Updated 2016-09-20 09:07:12 by oehhar
raise window ?aboveThis?

If the aboveThis argument is omitted then the command raises window so that it is above all of its siblings in the stacking order (it will not be obscured by any siblings and will obscure any siblings that overlap it). If aboveThis is specified then it must be the path name of a window that is either a sibling of window or the descendant of a sibling of window. In this case the raise command will insert window into the stacking order just above aboveThis (or the ancestor of aboveThis that is a sibling of window); this could end up either raising or lowering window.


  Raising window over other applications on Windows

Program Startup edit

AMGHaO 2016-09-20: On application startup, a "raise ." is sufficient to bring the application above any other application.

Use -topmost edit

HaO 2016-09-20: The -topmost attribute may be set shortly as follows:
focus -force .
raise .
wm attribute . -topmost 1
wm attribute . -topmost 0

The problem of this method is, that the window does not get the input focus. If the user starts typing, it goes in the old application. I normally put buttons on the screen, so the user clicks on them (and implicitly gets the input focus to the application)

Use AllowSetForegroundWindow with cooperative applications edit

The raise command does not work all the time under Win2k. This is a (mis-)feature of Win2k. There is not much Tcl/Tk can do about it.

If your program does not have focus (in other words if your program does not control the Foreground Window) then when you execute the "raise" command, the window you are trying to raise will not go to the very top of the stacking order. The Foreground Window will remain the top-most window.

Depending on what version of windows you have, you might be able to get you window to go to the top by executing "focus -force .". But this does not always work either.

In order to become the top window in stacking order, a window must become the Foreground Window - it must have focus. But this can only be accomplished with the permission of whatever window currently has focus.

Suppose you have two cooperating Tcl programs and you want one program (call it "App1") to be able to signal to another program ("App2") to bring itself to the top. Suppose App1 and App2 are talking to each other over a socket. The App1 can send a message to App2 tell it to raise to the top. But it is not sufficient for App2 to execute just "wm deiconify .; focus -force .; raise .". If that is all that happens, the icon for App2 on the icon bar will flash blue, but the main window for App2 will still be beneath the main window of App1. In order for App2 to raise to the top, App1 must give it permission by calling a special windows API function: AllowSetForegroundWindow(). This routine takes a single argument which is the process ID of App2, or -1 to mean "any process".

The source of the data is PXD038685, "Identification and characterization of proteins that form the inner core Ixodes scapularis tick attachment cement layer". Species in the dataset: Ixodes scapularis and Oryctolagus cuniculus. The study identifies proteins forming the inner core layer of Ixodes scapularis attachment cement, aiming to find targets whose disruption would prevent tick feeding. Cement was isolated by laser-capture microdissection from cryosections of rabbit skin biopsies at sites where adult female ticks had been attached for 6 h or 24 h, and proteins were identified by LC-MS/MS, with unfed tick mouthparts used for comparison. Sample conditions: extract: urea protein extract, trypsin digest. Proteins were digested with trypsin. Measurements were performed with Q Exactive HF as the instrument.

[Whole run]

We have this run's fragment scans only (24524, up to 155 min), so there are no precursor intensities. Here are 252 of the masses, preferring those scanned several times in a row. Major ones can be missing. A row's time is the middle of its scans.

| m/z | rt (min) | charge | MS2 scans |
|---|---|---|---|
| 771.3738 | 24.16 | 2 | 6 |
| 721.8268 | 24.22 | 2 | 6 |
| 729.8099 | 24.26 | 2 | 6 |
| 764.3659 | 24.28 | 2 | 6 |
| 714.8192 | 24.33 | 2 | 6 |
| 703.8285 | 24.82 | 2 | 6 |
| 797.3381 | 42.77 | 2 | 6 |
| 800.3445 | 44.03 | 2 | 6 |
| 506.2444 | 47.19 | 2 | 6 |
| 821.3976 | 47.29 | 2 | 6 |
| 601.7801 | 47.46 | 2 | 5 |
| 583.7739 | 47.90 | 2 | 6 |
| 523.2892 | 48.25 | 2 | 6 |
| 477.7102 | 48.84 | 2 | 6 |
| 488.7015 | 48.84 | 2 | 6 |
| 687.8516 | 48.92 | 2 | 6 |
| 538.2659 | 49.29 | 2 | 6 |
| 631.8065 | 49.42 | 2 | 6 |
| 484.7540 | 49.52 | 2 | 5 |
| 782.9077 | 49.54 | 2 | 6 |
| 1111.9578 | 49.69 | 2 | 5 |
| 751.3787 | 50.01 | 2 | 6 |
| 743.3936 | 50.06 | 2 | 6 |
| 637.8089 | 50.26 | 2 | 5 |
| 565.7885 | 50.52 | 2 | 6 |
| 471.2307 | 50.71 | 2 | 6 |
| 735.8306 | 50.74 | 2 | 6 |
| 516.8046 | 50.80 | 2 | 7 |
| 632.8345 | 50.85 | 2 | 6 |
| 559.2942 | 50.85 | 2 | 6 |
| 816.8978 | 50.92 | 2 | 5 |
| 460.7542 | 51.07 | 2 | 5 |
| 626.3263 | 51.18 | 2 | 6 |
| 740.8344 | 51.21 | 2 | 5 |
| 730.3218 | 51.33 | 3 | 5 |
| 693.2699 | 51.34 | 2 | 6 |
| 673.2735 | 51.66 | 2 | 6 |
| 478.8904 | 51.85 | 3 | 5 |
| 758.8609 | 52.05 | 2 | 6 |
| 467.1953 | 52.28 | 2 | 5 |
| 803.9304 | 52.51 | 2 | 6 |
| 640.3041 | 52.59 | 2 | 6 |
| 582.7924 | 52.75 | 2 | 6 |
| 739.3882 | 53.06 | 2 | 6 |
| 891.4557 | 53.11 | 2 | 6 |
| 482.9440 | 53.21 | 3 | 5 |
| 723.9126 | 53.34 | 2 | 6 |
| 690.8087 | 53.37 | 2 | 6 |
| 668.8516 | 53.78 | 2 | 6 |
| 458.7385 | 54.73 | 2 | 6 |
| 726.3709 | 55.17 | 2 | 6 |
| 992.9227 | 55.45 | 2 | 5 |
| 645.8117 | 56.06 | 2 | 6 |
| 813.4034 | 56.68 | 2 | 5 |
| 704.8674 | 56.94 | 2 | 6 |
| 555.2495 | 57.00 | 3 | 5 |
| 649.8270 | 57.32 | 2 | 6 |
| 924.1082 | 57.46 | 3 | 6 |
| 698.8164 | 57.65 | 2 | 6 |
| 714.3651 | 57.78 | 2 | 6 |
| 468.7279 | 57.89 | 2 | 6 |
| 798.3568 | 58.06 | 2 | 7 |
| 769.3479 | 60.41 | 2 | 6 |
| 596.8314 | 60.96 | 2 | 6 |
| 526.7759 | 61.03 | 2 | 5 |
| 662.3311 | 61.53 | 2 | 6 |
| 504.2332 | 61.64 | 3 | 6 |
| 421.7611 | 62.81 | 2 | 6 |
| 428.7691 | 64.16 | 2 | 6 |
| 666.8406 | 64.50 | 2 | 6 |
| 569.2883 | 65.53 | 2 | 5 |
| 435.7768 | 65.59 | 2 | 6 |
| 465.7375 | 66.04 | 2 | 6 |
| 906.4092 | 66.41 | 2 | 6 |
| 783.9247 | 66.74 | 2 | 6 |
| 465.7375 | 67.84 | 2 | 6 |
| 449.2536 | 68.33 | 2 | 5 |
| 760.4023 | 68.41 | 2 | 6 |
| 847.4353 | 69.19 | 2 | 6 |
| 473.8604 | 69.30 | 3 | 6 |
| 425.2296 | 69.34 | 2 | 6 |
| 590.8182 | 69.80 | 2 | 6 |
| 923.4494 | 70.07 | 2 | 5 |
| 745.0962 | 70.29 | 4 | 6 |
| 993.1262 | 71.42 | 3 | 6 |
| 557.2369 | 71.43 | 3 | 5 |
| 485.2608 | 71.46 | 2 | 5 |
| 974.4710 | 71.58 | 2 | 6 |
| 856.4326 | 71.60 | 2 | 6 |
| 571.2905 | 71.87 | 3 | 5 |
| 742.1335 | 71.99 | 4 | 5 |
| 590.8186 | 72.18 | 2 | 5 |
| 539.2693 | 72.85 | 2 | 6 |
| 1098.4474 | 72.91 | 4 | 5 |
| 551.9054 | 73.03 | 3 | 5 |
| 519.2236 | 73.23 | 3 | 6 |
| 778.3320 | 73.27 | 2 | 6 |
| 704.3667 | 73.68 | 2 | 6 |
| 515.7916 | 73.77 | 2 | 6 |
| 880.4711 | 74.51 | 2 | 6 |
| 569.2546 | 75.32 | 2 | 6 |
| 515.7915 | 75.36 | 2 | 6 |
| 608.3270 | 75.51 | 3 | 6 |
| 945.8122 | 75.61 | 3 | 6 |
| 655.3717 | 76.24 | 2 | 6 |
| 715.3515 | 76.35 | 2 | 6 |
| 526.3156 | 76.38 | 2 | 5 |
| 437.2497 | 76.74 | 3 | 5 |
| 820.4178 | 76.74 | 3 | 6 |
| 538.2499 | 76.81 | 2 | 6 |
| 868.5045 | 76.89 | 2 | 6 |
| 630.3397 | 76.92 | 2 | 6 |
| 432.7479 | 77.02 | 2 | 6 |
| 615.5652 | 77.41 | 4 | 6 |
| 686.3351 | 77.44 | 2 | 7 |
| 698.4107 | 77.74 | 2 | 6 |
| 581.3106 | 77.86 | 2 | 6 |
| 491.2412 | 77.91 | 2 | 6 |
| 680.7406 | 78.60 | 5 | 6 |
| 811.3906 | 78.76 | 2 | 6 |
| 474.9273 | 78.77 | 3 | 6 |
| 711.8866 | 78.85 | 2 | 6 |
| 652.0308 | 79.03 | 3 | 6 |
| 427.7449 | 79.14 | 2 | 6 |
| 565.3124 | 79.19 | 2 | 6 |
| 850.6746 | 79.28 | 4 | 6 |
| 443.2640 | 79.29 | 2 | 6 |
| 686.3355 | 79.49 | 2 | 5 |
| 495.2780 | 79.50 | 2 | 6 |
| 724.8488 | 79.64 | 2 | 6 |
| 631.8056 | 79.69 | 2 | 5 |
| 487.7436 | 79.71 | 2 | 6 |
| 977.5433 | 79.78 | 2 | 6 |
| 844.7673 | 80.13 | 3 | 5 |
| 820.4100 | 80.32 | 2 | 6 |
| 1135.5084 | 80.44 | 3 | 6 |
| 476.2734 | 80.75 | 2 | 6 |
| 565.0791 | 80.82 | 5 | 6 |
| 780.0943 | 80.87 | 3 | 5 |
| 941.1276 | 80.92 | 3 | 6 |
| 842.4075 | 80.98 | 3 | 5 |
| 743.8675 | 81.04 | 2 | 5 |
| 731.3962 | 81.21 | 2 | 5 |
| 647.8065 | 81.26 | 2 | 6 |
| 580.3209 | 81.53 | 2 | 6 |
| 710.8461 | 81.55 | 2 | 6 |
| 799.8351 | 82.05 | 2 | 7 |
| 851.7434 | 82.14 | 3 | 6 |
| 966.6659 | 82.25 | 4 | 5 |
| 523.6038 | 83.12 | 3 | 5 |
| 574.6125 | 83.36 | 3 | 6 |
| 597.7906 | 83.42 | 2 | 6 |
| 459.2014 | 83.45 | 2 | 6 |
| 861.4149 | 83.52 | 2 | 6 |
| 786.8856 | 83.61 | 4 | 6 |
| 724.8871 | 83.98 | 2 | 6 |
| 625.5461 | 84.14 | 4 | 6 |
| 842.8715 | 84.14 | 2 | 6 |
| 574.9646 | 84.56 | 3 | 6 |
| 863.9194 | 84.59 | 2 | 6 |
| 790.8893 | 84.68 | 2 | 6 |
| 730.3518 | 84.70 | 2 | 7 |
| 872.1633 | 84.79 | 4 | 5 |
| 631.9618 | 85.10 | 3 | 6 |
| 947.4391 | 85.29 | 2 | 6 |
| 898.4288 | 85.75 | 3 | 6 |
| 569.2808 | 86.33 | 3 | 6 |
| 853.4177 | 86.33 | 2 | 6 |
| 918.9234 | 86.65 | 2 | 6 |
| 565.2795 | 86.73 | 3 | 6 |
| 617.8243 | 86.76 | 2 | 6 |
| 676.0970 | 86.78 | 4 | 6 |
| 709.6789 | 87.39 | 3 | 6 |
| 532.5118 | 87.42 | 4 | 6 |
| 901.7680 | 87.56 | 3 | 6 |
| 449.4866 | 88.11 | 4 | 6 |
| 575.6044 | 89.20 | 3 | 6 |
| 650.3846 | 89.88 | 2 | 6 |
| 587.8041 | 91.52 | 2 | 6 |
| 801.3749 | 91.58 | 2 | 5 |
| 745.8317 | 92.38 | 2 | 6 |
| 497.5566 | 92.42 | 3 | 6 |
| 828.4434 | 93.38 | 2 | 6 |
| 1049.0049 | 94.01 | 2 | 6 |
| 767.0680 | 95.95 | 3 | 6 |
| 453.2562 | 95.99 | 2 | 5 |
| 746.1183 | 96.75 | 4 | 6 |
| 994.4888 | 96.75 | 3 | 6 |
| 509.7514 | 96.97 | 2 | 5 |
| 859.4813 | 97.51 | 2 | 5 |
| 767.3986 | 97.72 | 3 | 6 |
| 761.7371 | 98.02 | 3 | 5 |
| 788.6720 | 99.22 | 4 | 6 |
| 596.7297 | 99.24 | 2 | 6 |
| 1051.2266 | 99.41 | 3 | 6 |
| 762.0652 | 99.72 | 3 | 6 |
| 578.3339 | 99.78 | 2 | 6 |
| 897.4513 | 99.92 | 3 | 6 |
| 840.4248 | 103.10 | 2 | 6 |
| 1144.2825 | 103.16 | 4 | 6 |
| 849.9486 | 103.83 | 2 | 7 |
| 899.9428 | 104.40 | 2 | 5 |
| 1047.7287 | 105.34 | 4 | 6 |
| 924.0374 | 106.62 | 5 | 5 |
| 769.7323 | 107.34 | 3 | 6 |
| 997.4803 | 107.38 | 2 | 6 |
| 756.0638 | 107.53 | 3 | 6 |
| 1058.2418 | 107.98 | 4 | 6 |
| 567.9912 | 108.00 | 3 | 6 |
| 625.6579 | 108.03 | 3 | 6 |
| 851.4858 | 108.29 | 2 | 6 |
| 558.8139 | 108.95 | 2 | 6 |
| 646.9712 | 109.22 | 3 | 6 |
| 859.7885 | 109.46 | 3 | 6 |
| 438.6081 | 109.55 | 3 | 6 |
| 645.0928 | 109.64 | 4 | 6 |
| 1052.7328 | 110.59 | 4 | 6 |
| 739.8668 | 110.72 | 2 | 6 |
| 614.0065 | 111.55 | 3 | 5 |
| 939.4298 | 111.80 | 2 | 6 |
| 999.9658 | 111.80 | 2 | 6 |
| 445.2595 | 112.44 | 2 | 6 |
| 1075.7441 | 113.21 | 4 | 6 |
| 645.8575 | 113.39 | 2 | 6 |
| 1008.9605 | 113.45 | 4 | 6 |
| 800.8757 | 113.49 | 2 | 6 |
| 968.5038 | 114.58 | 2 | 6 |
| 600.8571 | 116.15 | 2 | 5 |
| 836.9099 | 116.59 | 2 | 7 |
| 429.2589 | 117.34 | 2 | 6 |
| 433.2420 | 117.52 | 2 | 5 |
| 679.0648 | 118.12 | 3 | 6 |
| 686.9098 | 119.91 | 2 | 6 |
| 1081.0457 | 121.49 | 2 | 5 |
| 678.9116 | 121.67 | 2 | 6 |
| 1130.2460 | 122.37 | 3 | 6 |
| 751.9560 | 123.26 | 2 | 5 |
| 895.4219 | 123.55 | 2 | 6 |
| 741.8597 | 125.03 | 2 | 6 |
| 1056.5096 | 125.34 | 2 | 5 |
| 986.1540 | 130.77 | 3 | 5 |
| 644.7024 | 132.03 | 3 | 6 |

Here's an implementation of a TCL command in C that can be used to call this API function:
static int AllowRemoteFocus(TCLARGS){
#ifdef WIN32
/* The ASFW_ANY constant is specified in the on-line microsoft documentation
** but it does not appear in any header file (that I could find). The
** value was discovered by experimentation.
# ifndef ASFW_ANY
# define ASFW_ANY -1
# endif
static HANDLE hu32 = NULL;
static BOOL (*xAllow)(DWORD) = NULL;
if( hu32==NULL ){
hu32 = LoadLibrary("user32");
if( hu32!=NULL ){
if( xAllow==NULL ){
xAllow = GetProcAddress(hu32,"AllowSetForegroundWindow");
if( xAllow!=NULL ){
return TCL_OK;

If you use Tcl_CreateCommand() or Tcl_CreateObjCommand() to register the above function as a TCL command, then App1 can call the command right before sending the message to App2 telling App2 to raise itself. This will allow the "raise" that App2 issues to work. But the call to the command above must occur right before App2 tries to raise itself because the permission to allow other programs to control the focus will expire the next time there is any user input.

The ASFW_ANY macro is defined in the platform SDK version of WinUser.h as
 #define ASFW_ANY ((DWORD)-1)

IIRC the VIsual Studio service packs are for updating the compiler. The Platform SDK is used for updating the operating system link libraries and headers, so it's well worth installing. PT

  Raise to toplevel with MAC-OS

The use of raise on MacOS X is similar to that described for Microsoft Windows above -- i.e. one can modify the sequence of the top-levels of a given application, but not raise them above those of other applications. Happily, Jon Guyer's wizardly Apple events package TclAE comes to the rescue:
 package require tclAE
 tclAE::send -s misc actv

This sends an activate AppleEvent to "self".

Yet another work-around, one that applies equally well to (the affected releases of) Mac OS as well as Windows, shows up in the Mac-Tcl mailing list as a posting [1] by [Adrian Robert].

See also edit